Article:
- After the team’s traded punts and field position to close out the first quarter, Alabama completed a long 67-yard drive with a touchdown, which lowered Auburn’s chances of winning from 51% at the beginning of the drive to 36% at the end of the drive. Note that with the game now tied 7-7 and 41 minutes of game time remaining, Auburn’s chances of winning have increased from the 26% at kickoff.
- Auburn’s fumble on its next drive and Alabama’s quick scoring drive give the Tide a 7-point lead and lower Auburn’s chances to 21%.
- Auburn goes backward on its next drive and Alabama again scores quickly to make their lead 21-7. The model is observing a game where the road team is a significant favorite and is already covering the line with four minutes left in the 1st half. Auburn has just 100 yards of offense and has allowed three consecutive touchdowns. Auburn’s probability of winning is now just 5%.
- A series of nothing but rushing plays results in an Auburn score and decreases the Alabama lead to just 7. With the Tide running out the clock to end the half, Auburn’s chances of winning rise to 20%.
- The Tigers’ opening touchdown drive is shown as a relatively straight line due to the lack of explosive plays or losses. The touchdown ties the game at 21-21, but Auburn’s chances of winning remain relatively small at 23%.
- As the tie game persists and Alabama misses another field goal, Auburn’s chances rise to 30% as Alabama takes possession on its own 1-yard line.
- Just 14 seconds and a 99-yard pass play later, Alabama is up 28-21 and Auburn’s chances fall to just 11%.
- Auburn is stopped on 4th down on its next drive, but manages to do the same to Alabama on their ensuing drive. After being forced to punt on 4th and 18 from their own 5-yard line, Auburn blocks an Alabama field goal and the Tiger’s chances of winning are about 15% with less than 3 minutes left in the game.
- After a six straight runs by Tre Mason, Nick Marshall throws a 39-yard touchdown pass to Sammie Coates, and the Tigers tie the game 28-28. With less than a minute remaining in the 4th quarter, the score increases the Tiger’s probability of winning to 35%. This probability reflects the fact that Alabama has enough time remaining to get into field goal position and win the game. (The model, however, does not currently use current game performance as an explanatory factor. If it did, Auburn’s odds of winning would have been slightly greater given the Tide’s 0-3 field goal conversion to that point.)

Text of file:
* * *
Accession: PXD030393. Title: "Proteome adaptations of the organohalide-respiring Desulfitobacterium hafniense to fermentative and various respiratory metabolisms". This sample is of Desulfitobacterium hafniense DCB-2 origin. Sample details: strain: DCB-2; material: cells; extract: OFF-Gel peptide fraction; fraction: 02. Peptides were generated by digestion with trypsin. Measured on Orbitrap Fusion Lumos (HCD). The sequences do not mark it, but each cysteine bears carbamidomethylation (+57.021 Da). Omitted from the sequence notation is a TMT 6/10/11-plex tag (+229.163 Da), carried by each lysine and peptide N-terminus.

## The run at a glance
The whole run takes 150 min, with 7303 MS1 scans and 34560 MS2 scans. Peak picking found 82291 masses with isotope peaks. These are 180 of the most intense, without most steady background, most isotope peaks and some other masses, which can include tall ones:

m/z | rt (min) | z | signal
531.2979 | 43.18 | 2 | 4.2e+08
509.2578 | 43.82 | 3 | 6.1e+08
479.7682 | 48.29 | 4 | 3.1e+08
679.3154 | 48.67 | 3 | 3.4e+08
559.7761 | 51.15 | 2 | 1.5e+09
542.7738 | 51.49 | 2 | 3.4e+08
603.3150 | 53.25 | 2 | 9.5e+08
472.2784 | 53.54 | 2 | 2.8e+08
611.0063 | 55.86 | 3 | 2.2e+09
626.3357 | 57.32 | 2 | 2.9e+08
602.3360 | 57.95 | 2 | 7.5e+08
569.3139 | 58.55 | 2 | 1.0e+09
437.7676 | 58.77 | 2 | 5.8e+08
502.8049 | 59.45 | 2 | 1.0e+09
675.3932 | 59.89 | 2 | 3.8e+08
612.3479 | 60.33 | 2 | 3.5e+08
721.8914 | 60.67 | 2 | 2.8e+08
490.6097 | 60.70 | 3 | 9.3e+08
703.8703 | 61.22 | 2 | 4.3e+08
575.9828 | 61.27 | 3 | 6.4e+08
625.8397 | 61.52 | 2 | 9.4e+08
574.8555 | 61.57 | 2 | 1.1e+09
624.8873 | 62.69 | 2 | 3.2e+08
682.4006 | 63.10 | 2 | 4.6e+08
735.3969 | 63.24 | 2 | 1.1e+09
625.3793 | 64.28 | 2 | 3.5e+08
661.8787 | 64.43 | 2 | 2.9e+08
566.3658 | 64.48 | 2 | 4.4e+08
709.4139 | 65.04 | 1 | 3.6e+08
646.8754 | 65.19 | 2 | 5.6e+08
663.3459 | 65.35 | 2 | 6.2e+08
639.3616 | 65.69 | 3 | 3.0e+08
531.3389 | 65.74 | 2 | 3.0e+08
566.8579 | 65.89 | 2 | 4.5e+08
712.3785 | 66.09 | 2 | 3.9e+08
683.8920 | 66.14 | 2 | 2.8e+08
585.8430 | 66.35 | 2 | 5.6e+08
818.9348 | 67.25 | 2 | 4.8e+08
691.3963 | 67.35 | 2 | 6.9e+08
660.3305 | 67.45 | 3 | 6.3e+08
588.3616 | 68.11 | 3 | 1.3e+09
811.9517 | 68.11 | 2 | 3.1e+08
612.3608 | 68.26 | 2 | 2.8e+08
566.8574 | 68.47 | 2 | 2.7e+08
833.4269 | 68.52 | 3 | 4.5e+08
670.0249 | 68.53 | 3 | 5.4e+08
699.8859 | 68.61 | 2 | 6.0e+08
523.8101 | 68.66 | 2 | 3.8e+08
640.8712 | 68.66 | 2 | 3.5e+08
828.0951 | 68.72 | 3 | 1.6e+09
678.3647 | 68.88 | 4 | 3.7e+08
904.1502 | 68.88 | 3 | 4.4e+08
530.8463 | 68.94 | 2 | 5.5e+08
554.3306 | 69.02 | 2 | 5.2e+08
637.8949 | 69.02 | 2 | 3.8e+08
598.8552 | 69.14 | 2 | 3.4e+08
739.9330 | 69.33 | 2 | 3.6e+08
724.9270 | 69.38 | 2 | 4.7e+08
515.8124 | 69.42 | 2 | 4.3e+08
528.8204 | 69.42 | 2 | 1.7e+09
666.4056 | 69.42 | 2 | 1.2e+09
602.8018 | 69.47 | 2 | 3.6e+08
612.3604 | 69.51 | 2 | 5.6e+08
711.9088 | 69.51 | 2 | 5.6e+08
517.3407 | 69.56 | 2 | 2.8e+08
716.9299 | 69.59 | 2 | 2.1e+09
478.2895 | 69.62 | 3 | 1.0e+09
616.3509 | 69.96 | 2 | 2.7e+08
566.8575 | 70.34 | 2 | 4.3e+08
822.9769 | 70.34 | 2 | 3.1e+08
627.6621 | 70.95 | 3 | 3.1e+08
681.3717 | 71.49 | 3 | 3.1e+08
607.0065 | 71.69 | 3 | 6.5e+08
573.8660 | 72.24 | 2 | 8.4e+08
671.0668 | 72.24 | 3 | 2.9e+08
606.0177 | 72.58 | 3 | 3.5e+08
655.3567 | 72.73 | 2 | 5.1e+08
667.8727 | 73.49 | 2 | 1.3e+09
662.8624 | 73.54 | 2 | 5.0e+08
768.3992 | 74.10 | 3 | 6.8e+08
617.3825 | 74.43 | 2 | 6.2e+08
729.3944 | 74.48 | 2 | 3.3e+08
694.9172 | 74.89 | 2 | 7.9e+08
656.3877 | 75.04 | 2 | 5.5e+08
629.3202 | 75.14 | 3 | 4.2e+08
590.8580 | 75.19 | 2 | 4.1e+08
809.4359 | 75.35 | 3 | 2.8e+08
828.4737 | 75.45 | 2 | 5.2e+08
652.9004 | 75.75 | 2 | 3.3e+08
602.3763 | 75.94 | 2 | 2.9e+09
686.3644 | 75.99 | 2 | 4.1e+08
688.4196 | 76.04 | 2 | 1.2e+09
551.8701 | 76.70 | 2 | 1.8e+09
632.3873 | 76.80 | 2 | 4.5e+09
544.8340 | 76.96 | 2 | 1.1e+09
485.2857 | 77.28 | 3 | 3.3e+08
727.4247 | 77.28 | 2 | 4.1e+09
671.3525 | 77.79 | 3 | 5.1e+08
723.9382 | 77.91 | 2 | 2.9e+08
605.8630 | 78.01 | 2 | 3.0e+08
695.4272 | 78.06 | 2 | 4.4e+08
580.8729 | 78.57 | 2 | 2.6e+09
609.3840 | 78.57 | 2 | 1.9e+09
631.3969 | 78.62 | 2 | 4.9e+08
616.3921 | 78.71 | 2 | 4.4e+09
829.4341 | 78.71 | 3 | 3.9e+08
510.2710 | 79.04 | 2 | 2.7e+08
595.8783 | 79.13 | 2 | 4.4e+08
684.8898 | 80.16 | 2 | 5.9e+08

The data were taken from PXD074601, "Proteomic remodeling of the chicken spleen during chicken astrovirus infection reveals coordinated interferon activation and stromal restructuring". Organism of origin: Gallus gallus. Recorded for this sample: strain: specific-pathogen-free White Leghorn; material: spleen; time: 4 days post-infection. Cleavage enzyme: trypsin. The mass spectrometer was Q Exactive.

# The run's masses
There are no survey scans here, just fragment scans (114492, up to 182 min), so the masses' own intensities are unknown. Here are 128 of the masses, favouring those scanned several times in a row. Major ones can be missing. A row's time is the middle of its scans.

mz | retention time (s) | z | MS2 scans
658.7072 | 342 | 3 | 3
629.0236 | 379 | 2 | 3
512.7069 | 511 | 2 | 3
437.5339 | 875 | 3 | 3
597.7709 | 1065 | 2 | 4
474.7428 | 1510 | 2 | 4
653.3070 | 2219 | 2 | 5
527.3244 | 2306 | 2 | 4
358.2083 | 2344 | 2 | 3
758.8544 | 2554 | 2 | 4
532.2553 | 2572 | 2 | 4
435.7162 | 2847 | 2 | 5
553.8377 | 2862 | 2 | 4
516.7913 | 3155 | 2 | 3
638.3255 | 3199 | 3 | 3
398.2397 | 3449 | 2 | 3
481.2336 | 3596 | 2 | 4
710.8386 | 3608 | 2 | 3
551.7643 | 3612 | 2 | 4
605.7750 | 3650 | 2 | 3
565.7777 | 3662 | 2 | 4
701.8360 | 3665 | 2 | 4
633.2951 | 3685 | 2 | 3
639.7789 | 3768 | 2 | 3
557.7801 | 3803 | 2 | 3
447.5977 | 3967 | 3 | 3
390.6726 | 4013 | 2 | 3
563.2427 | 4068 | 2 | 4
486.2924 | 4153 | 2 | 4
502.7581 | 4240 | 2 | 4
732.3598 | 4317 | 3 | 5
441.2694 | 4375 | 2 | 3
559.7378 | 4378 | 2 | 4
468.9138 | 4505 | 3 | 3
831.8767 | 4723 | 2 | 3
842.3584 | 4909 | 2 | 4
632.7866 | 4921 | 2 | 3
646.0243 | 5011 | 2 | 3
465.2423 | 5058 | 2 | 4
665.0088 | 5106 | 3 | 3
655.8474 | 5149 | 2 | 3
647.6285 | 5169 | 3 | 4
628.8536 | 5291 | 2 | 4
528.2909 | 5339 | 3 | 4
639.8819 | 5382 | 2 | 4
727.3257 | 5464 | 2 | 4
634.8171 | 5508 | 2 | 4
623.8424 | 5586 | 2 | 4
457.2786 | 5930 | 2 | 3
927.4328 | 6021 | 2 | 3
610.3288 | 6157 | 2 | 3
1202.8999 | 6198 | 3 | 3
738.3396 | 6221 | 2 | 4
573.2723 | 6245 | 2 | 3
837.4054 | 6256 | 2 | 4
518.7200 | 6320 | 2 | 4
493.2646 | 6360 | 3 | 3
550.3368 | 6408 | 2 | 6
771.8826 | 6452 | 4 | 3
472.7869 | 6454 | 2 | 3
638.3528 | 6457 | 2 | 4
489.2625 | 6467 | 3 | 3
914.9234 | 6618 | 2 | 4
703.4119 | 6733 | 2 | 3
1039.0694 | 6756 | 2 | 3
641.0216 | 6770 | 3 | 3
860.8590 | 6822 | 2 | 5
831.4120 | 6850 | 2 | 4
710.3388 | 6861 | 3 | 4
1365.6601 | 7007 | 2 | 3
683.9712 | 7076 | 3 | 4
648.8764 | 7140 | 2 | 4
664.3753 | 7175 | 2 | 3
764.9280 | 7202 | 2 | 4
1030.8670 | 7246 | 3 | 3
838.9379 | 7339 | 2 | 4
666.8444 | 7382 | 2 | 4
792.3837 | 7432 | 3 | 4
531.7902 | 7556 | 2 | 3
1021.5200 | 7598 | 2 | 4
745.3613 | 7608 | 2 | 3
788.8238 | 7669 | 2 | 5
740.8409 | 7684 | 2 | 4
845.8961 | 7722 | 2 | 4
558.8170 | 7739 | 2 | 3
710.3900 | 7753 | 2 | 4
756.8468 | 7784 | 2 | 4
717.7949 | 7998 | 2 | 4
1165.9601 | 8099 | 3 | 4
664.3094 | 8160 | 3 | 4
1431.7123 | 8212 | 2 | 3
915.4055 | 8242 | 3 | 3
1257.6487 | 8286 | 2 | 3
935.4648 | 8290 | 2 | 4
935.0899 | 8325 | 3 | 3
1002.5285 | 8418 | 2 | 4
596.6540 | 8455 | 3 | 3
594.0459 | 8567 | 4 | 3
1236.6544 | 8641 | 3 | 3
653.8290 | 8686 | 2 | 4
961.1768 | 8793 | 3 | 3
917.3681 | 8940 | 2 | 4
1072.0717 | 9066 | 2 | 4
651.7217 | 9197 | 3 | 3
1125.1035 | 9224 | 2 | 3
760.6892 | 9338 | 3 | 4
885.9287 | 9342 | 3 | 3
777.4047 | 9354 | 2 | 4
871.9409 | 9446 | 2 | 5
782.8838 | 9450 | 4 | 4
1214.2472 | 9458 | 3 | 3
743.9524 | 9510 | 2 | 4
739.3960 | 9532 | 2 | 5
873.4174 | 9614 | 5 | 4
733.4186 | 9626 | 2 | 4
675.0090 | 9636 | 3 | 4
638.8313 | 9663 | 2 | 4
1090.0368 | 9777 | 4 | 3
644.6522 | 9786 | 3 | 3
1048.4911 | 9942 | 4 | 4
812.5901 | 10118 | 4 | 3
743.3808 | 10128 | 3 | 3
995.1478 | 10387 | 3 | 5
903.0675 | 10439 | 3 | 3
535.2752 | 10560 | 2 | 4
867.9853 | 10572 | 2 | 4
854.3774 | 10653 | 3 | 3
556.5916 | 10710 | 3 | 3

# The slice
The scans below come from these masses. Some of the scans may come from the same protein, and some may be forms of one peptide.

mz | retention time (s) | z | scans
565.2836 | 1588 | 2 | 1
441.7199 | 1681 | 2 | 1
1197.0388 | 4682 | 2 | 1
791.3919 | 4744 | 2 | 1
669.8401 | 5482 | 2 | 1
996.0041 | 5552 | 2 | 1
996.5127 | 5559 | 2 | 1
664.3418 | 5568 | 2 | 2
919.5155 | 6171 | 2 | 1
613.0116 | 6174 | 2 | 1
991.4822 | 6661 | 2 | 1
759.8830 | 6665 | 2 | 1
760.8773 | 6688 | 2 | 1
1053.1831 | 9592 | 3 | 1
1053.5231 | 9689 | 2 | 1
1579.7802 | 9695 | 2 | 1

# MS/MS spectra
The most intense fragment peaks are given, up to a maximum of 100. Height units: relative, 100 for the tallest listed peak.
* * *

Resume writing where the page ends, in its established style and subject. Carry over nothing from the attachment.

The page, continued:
- With a fortuitous if not debatable one second remaining on the clock, Alabama freshman Adam Griffith attempted at 57-yard field goal to win the game. The odds of a professional kicker converting a 57-yard field goal are around 40%, the odds of a collegiate freshman doing the same thing are significantly lower. Yet, Auburn’s odds of winning the game even with overtime a strong possibility were still relatively low, about 35%. This percentage reflects the likely outcome in overtime when playing the #1 team in the country as a 10-point underdog.
But as we all know, the game did not go into overtime. Chris Davis’ once-in-a-lifetime “Kick Six” capped Auburn’s incredible comeback to defeat the undefeated and top-ranked Crimson Tide. Just how incredible was that comeback? Now you know.
UPDATE: Twitter user @BIG_GAME_BUS gave the graph an OMG update:
Mac Mirabile is a 2002 graduate of Auburn’s economics and journalism departments. During his time at Auburn, he was a copy and photo editor with The Auburn Plainsman. He has a master’s degree in economics from UNC-Chapel Hill and has written numerous academic publications on college football, the NFL and gambling markets. He welcomes any and all feedback and can be reached at firstname.lastname@example.org. You can find his previous TWER columns here.